NINE DTP is committed to promoting knowledge exchange and research collaborations between postgraduate students and non-academic organisations.

The ESRC views partnerships with non-academic organisations as essential in developing exceptional researchers, and delivering its strategic aim to “increase public understanding of social science and what it can offer, and to help maximise the impact of social science research”. The ESRC seeks to:

■ Engage with a wide range of research users and help build partner coalitions to deliver our priorities

■ Address our priorities in collaboration with a range of organisations including the other research councils, Innovate UK, as well as government, business, and third-sector organisations

■ Embed knowledge exchange in all of our priorities – and enable researchers to develop knowledge exchange strategies ‘locally’ through our Impact Acceleration Accounts

■ Explore and promote new ways of maximising, recording and communicating impact to users of research and the public
ESRC Strategic Plan 2015

To facilitate these shared goals, NINE DTP aims to award at least 15% studentships each year to postgraduates undertaking collaborative research projects with a partner organisation in the public, private or third sectors.

These projects entail students working collaboratively with external partners during the course of their PhD, undertaking research that directly supports and/or is directly supported by the partner organisation, and applying their knowledge and skills beyond the conventional boundaries of academia.

Students and Supervisors are encouraged to develop collaborative research proposals which directly involve and engage non-academic partner organisations, including businesses, industry, government departments and agencies, charities, the NHS, local authorities and think-tanks. The collaboration should make a distinct contribution to both the student and the partner organisation, generating both intellectual and practical benefits and outcomes.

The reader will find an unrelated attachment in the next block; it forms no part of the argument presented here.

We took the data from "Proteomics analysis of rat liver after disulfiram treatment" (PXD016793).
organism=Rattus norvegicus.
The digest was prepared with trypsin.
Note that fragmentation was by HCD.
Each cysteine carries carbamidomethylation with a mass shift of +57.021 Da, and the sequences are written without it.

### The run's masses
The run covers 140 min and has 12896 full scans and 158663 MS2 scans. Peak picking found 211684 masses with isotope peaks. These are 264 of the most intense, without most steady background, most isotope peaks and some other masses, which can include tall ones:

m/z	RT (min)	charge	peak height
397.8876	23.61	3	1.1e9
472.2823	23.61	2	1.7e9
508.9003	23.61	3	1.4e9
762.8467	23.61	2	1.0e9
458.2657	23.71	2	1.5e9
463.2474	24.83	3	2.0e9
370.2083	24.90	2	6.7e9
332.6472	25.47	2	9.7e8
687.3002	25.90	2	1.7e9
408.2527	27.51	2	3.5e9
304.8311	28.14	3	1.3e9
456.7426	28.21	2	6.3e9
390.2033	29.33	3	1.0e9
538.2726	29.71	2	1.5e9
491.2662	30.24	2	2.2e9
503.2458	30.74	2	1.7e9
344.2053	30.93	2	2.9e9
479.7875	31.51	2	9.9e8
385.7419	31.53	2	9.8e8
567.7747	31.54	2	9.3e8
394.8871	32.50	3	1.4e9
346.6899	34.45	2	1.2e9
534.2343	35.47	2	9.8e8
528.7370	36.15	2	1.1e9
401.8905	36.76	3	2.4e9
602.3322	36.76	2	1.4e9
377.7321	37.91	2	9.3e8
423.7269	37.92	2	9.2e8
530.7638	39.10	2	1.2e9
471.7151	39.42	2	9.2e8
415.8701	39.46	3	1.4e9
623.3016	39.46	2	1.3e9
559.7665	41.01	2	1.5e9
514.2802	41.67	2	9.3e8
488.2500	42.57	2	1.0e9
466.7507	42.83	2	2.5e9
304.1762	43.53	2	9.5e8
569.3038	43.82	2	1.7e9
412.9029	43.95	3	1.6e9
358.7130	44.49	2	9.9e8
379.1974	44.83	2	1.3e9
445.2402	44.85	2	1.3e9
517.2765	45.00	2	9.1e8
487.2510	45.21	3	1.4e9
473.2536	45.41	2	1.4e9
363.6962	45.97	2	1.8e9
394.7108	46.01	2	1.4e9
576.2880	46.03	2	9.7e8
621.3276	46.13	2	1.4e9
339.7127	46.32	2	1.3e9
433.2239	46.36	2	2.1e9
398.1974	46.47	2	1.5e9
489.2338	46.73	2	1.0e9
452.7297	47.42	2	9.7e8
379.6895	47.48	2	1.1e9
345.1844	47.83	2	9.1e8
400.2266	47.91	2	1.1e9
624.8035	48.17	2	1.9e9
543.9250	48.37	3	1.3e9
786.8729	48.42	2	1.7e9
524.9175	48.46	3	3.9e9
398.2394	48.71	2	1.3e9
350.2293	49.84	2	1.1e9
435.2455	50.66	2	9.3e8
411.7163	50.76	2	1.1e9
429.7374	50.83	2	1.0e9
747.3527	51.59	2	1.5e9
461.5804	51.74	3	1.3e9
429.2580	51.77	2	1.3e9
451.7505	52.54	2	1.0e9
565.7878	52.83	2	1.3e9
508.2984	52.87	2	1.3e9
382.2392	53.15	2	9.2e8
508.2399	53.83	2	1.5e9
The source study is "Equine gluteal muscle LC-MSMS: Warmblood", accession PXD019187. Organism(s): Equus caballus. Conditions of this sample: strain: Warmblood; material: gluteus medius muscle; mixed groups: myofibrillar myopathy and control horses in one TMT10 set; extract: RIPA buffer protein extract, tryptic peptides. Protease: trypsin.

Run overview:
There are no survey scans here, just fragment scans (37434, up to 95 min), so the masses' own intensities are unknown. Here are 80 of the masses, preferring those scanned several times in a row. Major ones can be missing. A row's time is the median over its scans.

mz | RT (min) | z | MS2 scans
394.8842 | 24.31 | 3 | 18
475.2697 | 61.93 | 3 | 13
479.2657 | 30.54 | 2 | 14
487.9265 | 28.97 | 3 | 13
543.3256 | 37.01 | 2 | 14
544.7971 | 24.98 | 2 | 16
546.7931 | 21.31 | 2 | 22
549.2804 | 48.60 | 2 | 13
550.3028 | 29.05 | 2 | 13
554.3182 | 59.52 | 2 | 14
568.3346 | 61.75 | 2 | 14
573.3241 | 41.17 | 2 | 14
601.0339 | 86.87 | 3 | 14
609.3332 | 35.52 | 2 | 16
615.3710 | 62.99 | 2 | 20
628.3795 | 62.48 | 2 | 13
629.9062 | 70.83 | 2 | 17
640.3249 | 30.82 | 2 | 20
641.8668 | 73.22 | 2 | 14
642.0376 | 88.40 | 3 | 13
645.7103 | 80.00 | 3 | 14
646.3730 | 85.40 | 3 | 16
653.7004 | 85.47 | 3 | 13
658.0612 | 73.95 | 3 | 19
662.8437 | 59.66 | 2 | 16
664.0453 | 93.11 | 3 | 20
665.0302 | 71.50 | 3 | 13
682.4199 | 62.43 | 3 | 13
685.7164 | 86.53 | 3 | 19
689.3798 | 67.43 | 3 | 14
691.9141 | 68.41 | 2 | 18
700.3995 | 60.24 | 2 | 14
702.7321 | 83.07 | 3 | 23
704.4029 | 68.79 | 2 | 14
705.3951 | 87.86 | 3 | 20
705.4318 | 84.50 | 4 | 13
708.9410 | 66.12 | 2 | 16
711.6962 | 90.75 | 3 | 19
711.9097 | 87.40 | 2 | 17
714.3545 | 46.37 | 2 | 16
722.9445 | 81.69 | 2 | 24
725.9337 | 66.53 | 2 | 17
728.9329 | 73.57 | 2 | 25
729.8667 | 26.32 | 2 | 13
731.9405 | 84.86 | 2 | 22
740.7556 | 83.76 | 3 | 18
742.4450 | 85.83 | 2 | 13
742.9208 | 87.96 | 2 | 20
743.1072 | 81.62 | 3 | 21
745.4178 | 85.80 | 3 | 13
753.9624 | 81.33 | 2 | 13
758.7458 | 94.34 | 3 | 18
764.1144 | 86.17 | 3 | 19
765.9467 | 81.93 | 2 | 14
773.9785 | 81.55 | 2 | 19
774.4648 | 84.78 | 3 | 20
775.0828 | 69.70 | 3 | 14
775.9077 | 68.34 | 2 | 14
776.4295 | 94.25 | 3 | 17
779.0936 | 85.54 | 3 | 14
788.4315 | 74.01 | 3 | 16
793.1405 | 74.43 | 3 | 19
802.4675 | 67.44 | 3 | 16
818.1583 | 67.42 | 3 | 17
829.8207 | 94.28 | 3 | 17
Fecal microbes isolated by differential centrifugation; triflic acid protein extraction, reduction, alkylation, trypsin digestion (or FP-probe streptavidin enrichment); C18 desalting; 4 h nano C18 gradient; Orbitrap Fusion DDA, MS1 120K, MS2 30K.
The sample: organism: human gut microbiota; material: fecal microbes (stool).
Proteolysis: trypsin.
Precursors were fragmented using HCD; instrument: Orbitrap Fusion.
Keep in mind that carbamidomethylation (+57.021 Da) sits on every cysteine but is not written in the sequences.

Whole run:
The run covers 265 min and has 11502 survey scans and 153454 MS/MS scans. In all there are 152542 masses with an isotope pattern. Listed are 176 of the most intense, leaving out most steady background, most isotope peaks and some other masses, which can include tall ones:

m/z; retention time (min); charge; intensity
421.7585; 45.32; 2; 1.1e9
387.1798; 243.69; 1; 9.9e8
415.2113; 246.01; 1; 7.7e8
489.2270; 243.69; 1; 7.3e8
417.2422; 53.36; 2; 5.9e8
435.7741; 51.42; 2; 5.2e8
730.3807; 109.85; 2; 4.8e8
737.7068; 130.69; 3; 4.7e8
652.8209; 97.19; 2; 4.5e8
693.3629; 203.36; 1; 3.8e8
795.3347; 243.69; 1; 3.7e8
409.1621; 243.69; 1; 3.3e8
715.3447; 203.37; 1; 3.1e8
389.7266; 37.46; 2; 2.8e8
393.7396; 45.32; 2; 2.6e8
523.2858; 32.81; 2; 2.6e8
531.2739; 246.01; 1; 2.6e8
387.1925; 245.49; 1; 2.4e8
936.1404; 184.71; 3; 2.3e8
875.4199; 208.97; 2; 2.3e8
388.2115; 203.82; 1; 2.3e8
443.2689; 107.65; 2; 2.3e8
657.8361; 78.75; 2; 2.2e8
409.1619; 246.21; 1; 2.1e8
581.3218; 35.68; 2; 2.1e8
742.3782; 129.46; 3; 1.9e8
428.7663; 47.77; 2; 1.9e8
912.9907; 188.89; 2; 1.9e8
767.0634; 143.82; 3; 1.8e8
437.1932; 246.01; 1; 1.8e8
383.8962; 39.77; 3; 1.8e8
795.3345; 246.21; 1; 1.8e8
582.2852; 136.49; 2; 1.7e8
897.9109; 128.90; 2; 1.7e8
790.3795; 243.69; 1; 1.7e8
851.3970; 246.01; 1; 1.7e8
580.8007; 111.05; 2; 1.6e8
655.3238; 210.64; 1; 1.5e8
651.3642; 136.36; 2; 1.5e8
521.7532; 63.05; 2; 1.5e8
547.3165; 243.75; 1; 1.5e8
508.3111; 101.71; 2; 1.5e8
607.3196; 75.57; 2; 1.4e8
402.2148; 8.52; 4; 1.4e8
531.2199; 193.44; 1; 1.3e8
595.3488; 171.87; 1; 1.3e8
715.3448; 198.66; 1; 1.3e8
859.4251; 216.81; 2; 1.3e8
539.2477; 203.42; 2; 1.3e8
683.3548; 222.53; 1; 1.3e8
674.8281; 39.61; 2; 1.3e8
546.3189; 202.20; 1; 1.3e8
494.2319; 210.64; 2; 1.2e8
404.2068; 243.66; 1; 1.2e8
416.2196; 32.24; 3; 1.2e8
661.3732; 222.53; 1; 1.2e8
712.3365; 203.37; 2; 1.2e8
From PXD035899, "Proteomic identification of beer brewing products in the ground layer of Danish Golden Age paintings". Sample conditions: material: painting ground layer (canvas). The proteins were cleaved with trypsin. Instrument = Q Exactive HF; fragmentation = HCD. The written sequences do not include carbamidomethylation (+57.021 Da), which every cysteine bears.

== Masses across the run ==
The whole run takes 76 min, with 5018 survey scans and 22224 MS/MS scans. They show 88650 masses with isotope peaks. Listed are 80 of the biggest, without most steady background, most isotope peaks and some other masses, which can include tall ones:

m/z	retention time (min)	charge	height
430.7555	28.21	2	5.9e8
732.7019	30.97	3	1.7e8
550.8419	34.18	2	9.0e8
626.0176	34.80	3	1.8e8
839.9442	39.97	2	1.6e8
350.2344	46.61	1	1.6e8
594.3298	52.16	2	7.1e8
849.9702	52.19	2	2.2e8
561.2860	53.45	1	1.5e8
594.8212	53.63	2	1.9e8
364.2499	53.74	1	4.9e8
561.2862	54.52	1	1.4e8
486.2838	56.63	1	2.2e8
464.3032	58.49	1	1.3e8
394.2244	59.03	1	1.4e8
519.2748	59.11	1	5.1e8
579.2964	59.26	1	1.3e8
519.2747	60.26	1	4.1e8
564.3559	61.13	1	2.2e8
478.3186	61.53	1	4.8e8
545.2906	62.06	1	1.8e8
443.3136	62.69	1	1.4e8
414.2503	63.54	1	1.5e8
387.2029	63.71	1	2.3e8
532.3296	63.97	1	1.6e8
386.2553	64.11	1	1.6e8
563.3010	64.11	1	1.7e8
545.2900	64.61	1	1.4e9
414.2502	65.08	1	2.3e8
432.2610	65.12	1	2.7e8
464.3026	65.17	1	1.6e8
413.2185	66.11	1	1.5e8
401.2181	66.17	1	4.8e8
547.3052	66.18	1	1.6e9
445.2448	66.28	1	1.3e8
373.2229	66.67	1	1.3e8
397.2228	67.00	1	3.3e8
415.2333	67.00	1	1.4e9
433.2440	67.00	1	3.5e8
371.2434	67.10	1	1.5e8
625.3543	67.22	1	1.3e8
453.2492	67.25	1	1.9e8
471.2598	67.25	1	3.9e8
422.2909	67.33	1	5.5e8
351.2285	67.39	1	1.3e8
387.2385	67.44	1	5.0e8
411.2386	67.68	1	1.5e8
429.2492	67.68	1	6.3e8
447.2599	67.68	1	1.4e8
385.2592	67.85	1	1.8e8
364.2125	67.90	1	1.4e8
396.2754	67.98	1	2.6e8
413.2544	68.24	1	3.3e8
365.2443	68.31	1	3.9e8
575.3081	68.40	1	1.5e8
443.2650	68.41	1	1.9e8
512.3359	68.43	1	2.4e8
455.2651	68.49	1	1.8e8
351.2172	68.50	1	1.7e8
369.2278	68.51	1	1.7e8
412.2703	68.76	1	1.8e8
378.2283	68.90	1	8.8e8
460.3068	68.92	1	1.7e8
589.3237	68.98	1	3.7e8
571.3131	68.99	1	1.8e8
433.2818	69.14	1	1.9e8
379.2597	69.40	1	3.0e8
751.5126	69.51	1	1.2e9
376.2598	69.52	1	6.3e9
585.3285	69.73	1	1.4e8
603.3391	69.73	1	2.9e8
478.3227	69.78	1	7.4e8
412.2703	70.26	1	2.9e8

Collaborative partners are not required to make a financial contribution to the studentship, although these should be encouraged as they indicate a level of commitment from the partner institution. However, there is an expectation that the partner should offer some, or all, of the following forms of support:

Our Partners

See some of the organisations who support our work, and work with us to deliver outstanding opportunities.

  • Project Supervision and Support
  • Placement / workshadowing opportunities
  • Training and developmental opportunities
  • Access to research facilities and equipment
  • Office space and / or other resources

We encourage proposals which are collaborative in nature by not including them in the quota of research proposals that each Pathway can nominate to the final Studentship Competition.

Collaborative nominations will be scored against the usual criteria for the competition (Research Proposal; Supervisory Fit; Qualifications & Experience), but will also receive a portion of their mark from the quality of the collaboration. It is therefore necessary for the collaborative element of any application to be well developed and clear as to the nature of the relationship proposed, and how it will benefit both parties.

Any successful Collaborative Project will need to be underpinned by a formal written agreement with the collaborative partner regarding access, intellectual property, and the nature of any financial contributions.

The choice of a partner organisation, and establishing a relationship to determine the nature of that relationship, remains the responsibility of the student in partnership with their supervisors.

You may already have identified a suitable partner; however, if you are looking for some inspiration, or a list of organisations who would be open to working with you, please see our list of partners. Alternatively, discuss potential partners with your potential supervisors – they will be able to provide you with advice and guidance as to how to develop a collaborative application.